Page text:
Nemesis (roller coaster)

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Nemesis
Nemesis (roller coaster).png
Nemesis (Alton Towers) 01.jpg
The first corkscrew of Nemesis
Alton Towers
Park section Forbidden Valley
Coordinates 52°59′13″N 1°52′58″W / 52.98694°N 1.88278°W / 52.98694; -1.88278Coordinates: 52°59′13″N 1°52′58″W / 52.98694°N 1.88278°W / 52.98694; -1.88278
Status Operating
Soft opening date March 16, 1994 (1994-03-16)[1]
Opening date March 19, 1994 (1994-03-19)[2]
Cost £10 million
General statistics
Type Steel – Inverted
Manufacturer Bolliger & Mabillard
Designer John Wardley
Stengel Engineering
Model Inverted Coaster – Custom
Track layout Terrain
Lift/launch system Chain lift hill
Height 13 m (43 ft)
Drop 31.7 m (104 ft)
Length 716 m (2,349 ft)
Speed 80.5 km/h (50.0 mph)
Inversions 4
Duration 1:20
Capacity 1400 riders per hour
G-force 4[2][1]
Height restriction 140 cm (4 ft 7 in)
Trains 2 trains with 8 cars. Riders are arranged 4 across in a single row for a total of 32 riders per train.
Fastrack available
Single rider line available
Nemesis at RCDB
Pictures of Nemesis at RCDB

Nemesis is an inverted roller coaster located at the Alton Towers amusement park in England. The ride's concept and layout was devised by designer John Wardley. It was manufactured by Bolliger & Mabillard (B&M) and opened in March 1994. It is located in the Forbidden Valley area of the park, adjacent to Air, a flying B&M roller coaster that opened in 2002.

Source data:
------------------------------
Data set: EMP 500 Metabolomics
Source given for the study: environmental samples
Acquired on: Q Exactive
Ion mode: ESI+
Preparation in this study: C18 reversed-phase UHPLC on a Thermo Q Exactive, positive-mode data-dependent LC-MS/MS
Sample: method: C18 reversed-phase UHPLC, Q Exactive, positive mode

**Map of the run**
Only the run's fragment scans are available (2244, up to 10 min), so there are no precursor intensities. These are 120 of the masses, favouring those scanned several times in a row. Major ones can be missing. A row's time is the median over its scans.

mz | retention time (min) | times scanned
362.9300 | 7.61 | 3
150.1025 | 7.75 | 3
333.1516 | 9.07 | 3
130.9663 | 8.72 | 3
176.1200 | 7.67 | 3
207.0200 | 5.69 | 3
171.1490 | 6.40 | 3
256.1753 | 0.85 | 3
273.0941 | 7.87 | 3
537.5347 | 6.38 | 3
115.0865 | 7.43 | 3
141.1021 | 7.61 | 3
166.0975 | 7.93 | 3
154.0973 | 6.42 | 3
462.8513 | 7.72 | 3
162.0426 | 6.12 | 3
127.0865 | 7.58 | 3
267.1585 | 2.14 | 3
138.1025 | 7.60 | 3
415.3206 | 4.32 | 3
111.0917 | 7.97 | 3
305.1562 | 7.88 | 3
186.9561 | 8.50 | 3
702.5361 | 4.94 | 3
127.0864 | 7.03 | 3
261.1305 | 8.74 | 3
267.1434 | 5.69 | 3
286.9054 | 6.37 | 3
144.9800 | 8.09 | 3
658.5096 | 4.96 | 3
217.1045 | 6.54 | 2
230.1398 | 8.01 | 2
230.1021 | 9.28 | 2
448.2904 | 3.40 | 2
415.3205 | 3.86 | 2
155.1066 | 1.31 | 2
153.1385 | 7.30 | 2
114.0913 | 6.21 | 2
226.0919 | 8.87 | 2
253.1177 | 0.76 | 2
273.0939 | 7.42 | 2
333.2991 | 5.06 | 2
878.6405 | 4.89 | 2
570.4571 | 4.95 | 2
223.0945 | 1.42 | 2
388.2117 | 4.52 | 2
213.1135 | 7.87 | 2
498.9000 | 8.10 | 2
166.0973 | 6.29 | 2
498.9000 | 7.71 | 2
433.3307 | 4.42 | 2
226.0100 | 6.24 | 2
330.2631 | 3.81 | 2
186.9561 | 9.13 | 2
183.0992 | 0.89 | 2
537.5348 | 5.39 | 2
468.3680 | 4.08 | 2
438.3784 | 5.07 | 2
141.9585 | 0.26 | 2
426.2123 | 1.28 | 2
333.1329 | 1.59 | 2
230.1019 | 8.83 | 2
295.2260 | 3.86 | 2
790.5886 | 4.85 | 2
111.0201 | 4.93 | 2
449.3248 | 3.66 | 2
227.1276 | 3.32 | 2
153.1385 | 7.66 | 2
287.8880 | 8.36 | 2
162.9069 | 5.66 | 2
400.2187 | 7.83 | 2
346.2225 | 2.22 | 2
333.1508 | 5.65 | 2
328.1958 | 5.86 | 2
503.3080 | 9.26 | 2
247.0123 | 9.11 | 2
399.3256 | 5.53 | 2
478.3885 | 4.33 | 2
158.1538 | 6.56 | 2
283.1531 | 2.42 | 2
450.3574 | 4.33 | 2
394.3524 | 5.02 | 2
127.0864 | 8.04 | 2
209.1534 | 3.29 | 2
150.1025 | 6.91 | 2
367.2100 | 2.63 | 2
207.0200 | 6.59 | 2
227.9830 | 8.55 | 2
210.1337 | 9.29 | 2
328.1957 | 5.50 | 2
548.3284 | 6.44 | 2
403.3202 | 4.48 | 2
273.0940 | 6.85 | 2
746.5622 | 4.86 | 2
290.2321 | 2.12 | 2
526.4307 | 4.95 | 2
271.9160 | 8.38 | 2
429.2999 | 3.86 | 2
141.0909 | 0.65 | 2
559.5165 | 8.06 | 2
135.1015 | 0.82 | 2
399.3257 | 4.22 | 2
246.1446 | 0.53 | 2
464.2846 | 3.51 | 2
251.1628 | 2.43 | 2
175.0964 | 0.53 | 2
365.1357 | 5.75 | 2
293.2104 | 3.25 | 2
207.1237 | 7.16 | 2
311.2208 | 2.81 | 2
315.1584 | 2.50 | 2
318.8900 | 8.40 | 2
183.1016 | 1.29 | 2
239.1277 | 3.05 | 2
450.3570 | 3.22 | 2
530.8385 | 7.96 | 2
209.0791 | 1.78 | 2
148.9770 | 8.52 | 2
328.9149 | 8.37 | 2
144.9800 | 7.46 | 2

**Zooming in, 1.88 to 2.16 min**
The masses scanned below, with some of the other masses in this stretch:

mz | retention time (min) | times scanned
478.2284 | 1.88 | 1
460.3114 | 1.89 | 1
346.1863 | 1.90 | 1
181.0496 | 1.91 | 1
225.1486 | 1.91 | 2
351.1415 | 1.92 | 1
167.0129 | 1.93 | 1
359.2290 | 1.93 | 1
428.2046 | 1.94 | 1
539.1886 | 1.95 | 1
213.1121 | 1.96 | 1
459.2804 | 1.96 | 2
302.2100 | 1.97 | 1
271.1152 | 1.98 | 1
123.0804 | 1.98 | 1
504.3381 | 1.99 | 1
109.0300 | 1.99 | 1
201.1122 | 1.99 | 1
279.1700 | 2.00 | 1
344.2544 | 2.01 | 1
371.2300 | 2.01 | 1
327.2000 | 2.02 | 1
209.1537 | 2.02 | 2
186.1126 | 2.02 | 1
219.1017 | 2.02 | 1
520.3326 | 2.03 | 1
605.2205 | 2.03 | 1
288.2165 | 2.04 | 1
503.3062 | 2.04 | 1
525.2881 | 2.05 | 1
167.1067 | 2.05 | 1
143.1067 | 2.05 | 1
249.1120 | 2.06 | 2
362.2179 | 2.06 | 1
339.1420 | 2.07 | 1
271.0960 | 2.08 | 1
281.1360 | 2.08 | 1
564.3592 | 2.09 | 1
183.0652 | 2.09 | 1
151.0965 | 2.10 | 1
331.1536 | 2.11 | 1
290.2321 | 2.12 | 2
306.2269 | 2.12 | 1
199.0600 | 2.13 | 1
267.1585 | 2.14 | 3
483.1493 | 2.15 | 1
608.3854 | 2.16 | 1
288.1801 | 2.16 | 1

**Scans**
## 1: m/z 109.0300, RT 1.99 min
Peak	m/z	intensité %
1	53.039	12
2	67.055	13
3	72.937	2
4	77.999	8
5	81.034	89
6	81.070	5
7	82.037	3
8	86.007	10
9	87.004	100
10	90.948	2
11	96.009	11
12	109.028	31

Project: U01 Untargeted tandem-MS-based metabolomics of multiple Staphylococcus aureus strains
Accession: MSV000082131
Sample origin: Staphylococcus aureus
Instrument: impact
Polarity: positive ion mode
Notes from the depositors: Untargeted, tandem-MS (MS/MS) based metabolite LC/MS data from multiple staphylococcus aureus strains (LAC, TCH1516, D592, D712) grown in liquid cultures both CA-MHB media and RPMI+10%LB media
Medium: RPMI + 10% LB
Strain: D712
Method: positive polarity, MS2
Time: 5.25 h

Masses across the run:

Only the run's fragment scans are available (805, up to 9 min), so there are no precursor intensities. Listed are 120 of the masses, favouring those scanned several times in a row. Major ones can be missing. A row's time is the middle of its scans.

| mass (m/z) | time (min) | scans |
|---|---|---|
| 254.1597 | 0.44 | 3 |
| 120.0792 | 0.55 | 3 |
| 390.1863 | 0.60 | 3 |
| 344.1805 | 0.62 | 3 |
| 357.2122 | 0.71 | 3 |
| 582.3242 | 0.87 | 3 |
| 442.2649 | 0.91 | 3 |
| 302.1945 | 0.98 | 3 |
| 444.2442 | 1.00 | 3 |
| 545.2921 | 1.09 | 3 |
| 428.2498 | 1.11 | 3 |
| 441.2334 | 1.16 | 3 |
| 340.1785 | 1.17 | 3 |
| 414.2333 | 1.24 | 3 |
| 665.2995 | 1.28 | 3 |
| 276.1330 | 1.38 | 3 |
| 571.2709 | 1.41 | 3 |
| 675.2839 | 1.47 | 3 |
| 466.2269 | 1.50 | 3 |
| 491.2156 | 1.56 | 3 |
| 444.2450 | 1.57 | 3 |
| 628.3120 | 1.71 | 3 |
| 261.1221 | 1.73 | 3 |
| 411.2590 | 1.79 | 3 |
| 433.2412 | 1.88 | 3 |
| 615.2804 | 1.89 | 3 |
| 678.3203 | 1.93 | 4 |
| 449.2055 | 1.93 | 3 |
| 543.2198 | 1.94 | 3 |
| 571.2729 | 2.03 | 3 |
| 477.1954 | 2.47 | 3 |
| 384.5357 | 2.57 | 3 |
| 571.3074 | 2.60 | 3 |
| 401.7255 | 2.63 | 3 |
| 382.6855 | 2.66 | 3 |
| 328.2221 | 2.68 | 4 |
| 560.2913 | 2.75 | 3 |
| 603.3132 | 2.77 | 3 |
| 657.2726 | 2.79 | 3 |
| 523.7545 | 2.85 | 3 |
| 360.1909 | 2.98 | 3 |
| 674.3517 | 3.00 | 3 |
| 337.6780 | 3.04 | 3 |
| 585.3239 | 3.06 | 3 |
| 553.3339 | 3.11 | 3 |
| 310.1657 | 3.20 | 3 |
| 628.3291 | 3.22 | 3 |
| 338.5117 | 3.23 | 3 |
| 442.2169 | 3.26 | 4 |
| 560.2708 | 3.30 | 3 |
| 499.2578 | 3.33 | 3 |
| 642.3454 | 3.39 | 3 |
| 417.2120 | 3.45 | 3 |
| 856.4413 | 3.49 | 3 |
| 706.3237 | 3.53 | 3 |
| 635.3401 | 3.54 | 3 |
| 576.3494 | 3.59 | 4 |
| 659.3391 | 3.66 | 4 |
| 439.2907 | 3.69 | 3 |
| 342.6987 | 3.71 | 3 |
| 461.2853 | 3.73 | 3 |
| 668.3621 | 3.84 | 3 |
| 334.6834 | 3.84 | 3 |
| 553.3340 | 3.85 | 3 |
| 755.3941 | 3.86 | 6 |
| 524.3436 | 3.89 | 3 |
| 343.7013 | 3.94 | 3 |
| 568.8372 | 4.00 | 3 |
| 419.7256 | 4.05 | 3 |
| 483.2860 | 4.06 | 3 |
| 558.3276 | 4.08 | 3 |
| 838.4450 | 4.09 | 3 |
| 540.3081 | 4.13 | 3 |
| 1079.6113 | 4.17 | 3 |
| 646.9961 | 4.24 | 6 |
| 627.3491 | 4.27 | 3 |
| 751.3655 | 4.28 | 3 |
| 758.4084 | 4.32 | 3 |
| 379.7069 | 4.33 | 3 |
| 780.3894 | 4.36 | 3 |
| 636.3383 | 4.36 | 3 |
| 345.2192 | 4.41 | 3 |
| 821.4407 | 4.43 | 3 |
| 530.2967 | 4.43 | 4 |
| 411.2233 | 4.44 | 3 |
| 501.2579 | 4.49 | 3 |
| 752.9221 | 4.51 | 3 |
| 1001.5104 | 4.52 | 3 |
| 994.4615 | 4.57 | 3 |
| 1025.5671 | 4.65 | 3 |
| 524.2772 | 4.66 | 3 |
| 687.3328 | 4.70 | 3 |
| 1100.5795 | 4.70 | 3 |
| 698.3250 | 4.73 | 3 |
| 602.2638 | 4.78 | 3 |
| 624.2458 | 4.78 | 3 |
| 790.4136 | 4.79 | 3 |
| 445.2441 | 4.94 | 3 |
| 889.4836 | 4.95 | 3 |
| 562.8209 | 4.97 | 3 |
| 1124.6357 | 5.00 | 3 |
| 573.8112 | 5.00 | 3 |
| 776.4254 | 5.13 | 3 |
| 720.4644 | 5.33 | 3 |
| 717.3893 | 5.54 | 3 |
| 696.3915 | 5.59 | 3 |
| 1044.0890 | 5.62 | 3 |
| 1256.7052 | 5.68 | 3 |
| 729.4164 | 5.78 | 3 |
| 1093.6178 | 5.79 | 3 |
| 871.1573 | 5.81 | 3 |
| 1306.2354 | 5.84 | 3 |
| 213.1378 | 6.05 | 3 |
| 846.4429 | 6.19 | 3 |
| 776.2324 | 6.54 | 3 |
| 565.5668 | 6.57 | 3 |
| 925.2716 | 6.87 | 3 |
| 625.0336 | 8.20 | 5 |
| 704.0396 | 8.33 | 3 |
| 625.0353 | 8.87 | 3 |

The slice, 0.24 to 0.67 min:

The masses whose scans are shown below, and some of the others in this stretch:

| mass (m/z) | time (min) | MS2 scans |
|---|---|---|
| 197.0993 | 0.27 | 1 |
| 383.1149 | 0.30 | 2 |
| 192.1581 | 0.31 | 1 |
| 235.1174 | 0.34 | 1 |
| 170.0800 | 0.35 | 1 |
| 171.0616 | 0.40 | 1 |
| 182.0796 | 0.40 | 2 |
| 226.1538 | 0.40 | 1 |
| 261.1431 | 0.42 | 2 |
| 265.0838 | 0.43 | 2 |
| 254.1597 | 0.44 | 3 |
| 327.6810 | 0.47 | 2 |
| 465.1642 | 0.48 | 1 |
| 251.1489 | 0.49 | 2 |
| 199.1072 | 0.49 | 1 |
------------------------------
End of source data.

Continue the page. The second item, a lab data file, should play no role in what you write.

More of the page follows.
The 716-metre-long (2,349 ft) ride stands 13 metres (43 ft) tall and features a top speed of 80.5 kilometres per hour (50.0 mph). The four-inversion roller coaster was the first Bolliger & Mabillard ride to be installed outside of the United States. The ride has been very well received, consistently ranking highly in industry polls.

History[edit]

Development history[edit]

In 1990, Alton Towers added the Thunder Looper roller coaster, however, the addition was only temporary due to planning restrictions imposed on its installation.[3][4] The park began planning for a new roller coaster which would open prior the closure of the Thunder Looper.[5] They desired a roller coaster that was big, different and exciting, but they were constrained by the tree-level height limit imposed on the park.[6]

One of Nemesis' trains exiting the first corkscrew